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Placer to explore more sustainable models for public health laboratory services
Published on December 12, 2017
Placer County will seek a more sustainable model for public health laboratory services, with a vote today by the Board of Supervisors allowing staff to move forward in exploring alternative options.
This decision comes after a thorough review by an outside consultant determined that the county’s public health laboratory in Auburn has faced a severe decline in demand for its services, which, coupled with advances in technology, mean that the lab is no longer cost effective.
County staff will now develop proposals for different lab service models, which could potentially include modifying the existing lab to lower costs and increase revenue, or closing the lab and contracting with other counties — such as the Sacramento County lab or the Napa-Solano-Yolo-Marin lab — to provide the same services through a regional model. Staff will return to the board in early 2018 to present more detailed proposals for each model.
The current public health lab in Auburn has been in operation since the 1950s, and its primary function is to test samples for infectious disease or other harmful agents. This could include testing animals for rabies; human blood for sexually transmitted diseases or lead; or water for bacteria. Placer also provides lab testing services to Yuba, Sutter and Nevada counties.
“I know that our public health lab staff take a lot of pride in what they do, and they do a tremendous job. As sitting elected officials we have to determine the best bang for the buck, and we're beholden to our constituents to utilize their tax dollars in the most efficient and effective way we can,” said District 1 Supervisor Jack Duran. “Sometimes, that means we have to make hard decisions. I'm not convinced yet that we have to take a different road, but it's my responsibility to take a look at the options.”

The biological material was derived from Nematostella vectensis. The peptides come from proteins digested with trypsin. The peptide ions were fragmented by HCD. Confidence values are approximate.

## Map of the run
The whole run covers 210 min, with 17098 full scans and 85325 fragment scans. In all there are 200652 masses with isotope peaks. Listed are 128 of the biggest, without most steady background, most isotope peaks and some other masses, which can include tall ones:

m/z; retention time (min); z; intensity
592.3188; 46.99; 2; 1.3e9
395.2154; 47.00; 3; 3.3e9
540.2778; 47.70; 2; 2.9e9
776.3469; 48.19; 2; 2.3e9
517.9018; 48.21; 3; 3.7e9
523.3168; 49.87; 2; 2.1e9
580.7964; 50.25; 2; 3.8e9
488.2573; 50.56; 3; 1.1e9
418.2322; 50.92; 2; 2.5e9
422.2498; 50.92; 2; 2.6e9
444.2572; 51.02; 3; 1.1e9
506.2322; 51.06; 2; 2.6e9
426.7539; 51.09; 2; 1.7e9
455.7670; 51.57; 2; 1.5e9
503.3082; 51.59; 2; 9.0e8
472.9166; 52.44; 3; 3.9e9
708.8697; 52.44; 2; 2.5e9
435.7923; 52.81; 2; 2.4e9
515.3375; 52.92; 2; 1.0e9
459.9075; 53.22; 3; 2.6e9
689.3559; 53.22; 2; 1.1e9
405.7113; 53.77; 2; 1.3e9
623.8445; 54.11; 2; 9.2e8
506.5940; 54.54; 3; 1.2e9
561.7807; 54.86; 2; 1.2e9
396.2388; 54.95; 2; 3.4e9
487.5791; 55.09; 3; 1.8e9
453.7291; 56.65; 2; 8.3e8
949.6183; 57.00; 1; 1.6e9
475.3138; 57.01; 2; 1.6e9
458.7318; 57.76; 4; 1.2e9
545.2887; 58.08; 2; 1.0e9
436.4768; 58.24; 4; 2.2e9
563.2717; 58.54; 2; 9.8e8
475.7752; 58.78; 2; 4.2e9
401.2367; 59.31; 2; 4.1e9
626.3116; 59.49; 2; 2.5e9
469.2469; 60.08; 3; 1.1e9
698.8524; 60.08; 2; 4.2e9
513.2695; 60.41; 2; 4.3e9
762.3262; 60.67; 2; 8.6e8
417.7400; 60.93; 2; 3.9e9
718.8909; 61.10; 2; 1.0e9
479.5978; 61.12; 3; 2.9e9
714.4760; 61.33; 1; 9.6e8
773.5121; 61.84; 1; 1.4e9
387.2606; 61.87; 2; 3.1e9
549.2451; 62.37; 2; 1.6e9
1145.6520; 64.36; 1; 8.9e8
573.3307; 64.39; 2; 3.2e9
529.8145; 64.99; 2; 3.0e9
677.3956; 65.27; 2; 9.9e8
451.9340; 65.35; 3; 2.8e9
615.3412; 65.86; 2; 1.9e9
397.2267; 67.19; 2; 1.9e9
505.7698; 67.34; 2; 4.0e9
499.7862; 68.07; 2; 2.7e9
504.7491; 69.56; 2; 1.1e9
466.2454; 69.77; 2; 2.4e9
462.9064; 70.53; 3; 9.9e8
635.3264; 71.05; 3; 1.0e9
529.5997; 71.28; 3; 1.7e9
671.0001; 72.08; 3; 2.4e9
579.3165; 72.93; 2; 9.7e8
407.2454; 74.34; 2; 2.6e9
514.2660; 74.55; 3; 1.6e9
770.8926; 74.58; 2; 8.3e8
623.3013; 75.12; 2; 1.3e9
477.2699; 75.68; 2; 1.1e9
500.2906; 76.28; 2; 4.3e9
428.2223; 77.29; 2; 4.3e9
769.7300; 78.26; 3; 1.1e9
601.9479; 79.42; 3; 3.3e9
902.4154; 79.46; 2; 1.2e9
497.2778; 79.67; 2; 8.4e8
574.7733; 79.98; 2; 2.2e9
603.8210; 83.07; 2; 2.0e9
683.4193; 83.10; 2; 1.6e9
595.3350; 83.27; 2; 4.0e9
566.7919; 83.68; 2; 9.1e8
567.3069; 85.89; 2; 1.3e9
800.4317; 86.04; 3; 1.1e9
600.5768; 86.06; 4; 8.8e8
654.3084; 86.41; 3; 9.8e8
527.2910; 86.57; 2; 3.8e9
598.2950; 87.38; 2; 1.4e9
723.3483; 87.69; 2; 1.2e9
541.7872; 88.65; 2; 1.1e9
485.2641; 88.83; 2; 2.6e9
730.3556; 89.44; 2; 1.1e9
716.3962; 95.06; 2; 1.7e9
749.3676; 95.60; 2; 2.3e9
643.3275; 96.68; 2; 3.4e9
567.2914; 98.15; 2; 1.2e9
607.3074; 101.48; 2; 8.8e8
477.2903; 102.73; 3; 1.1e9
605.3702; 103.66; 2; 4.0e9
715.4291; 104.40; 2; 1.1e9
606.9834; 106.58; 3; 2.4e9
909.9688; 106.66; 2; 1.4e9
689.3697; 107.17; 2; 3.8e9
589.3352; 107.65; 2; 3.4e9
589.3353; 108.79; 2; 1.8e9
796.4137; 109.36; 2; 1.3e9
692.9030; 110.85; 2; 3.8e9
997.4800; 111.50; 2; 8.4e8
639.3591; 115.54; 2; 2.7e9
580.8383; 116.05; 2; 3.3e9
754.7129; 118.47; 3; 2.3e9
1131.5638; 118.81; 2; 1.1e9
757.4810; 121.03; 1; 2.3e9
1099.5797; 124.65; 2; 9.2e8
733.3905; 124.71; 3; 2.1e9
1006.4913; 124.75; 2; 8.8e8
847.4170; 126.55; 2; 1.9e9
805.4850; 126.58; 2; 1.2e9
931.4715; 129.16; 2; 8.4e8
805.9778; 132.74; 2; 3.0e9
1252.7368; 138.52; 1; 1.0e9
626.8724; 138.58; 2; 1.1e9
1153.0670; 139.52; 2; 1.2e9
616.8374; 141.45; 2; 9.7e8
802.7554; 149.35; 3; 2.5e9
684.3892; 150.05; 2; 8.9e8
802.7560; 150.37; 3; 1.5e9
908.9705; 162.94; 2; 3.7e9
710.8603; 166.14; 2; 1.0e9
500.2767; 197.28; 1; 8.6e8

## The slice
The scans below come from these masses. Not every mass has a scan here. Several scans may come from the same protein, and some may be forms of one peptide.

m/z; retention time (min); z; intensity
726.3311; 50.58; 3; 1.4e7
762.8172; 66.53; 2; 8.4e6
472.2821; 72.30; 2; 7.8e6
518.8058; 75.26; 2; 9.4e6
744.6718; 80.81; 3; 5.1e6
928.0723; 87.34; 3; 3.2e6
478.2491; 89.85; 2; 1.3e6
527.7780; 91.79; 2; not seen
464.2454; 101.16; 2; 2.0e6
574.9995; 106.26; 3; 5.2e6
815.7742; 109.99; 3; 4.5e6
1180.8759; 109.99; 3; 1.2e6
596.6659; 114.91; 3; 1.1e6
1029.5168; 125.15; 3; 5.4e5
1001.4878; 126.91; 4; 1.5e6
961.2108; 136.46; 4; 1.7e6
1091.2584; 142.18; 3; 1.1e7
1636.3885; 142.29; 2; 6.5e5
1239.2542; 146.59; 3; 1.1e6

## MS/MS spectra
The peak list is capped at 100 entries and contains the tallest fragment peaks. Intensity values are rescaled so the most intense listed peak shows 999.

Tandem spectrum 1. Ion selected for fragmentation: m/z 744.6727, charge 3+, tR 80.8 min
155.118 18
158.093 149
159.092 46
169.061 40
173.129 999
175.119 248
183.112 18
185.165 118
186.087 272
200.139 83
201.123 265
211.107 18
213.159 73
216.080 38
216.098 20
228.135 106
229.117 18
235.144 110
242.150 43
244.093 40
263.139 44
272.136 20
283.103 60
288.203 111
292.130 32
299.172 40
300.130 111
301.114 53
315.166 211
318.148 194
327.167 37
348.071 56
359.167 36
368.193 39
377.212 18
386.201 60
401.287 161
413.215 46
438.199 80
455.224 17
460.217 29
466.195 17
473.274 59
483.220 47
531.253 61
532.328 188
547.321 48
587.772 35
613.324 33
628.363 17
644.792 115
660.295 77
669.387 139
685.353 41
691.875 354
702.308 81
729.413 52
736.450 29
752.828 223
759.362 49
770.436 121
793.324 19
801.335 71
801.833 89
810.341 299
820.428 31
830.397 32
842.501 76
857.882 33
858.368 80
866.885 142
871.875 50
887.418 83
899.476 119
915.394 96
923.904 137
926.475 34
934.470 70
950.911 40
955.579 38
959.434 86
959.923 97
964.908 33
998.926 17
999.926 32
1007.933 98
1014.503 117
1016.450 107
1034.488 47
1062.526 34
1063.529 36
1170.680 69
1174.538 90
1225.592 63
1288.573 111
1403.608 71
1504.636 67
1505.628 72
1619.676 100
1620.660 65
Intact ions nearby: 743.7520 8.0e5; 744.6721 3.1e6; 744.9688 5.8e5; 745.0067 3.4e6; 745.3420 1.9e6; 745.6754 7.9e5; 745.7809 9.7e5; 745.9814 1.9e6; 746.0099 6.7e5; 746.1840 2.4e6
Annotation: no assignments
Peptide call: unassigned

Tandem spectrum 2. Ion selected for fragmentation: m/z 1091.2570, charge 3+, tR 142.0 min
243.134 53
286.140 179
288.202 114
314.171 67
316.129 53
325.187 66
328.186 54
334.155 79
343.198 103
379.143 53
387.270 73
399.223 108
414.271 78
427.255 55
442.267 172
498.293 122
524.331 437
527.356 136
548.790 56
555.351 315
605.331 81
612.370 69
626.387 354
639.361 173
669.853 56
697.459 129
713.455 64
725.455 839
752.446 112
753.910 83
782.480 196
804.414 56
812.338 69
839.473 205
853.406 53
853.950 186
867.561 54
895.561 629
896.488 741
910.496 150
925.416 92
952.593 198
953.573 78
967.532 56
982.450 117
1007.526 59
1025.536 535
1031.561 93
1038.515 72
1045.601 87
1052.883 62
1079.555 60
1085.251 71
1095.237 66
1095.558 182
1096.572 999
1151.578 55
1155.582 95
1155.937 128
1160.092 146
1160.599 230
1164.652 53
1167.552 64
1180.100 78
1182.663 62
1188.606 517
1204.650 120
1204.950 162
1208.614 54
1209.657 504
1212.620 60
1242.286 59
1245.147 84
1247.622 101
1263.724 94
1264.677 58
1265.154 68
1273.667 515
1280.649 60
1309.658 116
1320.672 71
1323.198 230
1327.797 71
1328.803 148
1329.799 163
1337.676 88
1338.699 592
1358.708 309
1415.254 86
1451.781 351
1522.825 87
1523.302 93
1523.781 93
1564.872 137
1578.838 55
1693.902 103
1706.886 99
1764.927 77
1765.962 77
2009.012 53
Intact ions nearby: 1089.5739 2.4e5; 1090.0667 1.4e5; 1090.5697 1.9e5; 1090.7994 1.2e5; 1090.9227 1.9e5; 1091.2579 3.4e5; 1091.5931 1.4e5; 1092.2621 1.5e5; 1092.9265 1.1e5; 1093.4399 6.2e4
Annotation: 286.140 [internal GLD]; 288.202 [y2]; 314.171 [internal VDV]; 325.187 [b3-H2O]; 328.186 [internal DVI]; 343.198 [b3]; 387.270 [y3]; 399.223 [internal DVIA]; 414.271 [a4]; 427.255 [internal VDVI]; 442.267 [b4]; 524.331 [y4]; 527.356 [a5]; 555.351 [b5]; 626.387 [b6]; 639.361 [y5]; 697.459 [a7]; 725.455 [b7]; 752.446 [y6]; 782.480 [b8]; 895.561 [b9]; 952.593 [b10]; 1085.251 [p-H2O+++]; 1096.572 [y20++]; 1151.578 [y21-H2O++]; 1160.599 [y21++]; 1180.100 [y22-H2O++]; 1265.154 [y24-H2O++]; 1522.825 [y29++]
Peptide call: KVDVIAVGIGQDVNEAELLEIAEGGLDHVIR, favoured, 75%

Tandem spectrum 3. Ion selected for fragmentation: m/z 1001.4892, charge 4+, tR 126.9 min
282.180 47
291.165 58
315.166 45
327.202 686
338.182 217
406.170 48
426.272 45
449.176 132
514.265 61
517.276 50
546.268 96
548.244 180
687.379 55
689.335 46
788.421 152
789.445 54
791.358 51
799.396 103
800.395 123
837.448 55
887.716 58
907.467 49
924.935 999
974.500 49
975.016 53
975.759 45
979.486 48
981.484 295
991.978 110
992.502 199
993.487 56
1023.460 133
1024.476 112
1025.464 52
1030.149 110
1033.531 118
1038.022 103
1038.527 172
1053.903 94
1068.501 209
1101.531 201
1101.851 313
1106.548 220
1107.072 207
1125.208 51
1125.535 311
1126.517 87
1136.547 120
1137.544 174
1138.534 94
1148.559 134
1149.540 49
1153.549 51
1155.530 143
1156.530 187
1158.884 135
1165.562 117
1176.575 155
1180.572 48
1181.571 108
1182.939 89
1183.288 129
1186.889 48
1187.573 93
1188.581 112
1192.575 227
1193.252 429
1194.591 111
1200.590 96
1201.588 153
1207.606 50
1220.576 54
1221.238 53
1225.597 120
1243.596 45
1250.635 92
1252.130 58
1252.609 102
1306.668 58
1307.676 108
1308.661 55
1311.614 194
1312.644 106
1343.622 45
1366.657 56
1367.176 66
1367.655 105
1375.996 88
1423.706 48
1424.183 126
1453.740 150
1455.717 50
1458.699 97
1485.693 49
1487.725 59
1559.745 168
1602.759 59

Many tests that were once performed by public health labs are now performed by private labs, due to shifting health insurance practices. Additionally, improved lab technology has allowed for batch processing of multiple tests at once, making smaller labs with a low volume of tests less practical. As a result of this changing landscape, Placer County went from conducting a high of 35,000 tests in 1998 to performing just 3,500 in 2016.
Placer County is not the only county to explore alternative lab models. Many others across California refer testing to the state lab or make arrangements with other counties. Placer currently has a higher ratio of staff to tests performed than other labs in the region, including Sacramento, and only generates approximately $45 in revenue for tests costing $250 — a significant financial demand on county resources. A regional model has the potential to expand lab capabilities, including more robust after-hours support, an improved ability to more broadly monitor the spread of disease across county lines and more staff for broader coverage.
In addition to proposals for a regional model, the board asked that staff develop detailed proposals for preserving a local model by reducing lab costs.
There are seven public health laboratory employees who could potentially be impacted by changes to the current lab structure. Should that happen the county would attempt to absorb as many positions as possible into other roles.
“Change must be done thoughtfully. This process has been careful and cautious,” said Dr. Craig Lindquist, the consultant who conducted the review of lab operations over the last several months. “We understand the importance of these services, and know it is vital that public health lab services continue to be available.”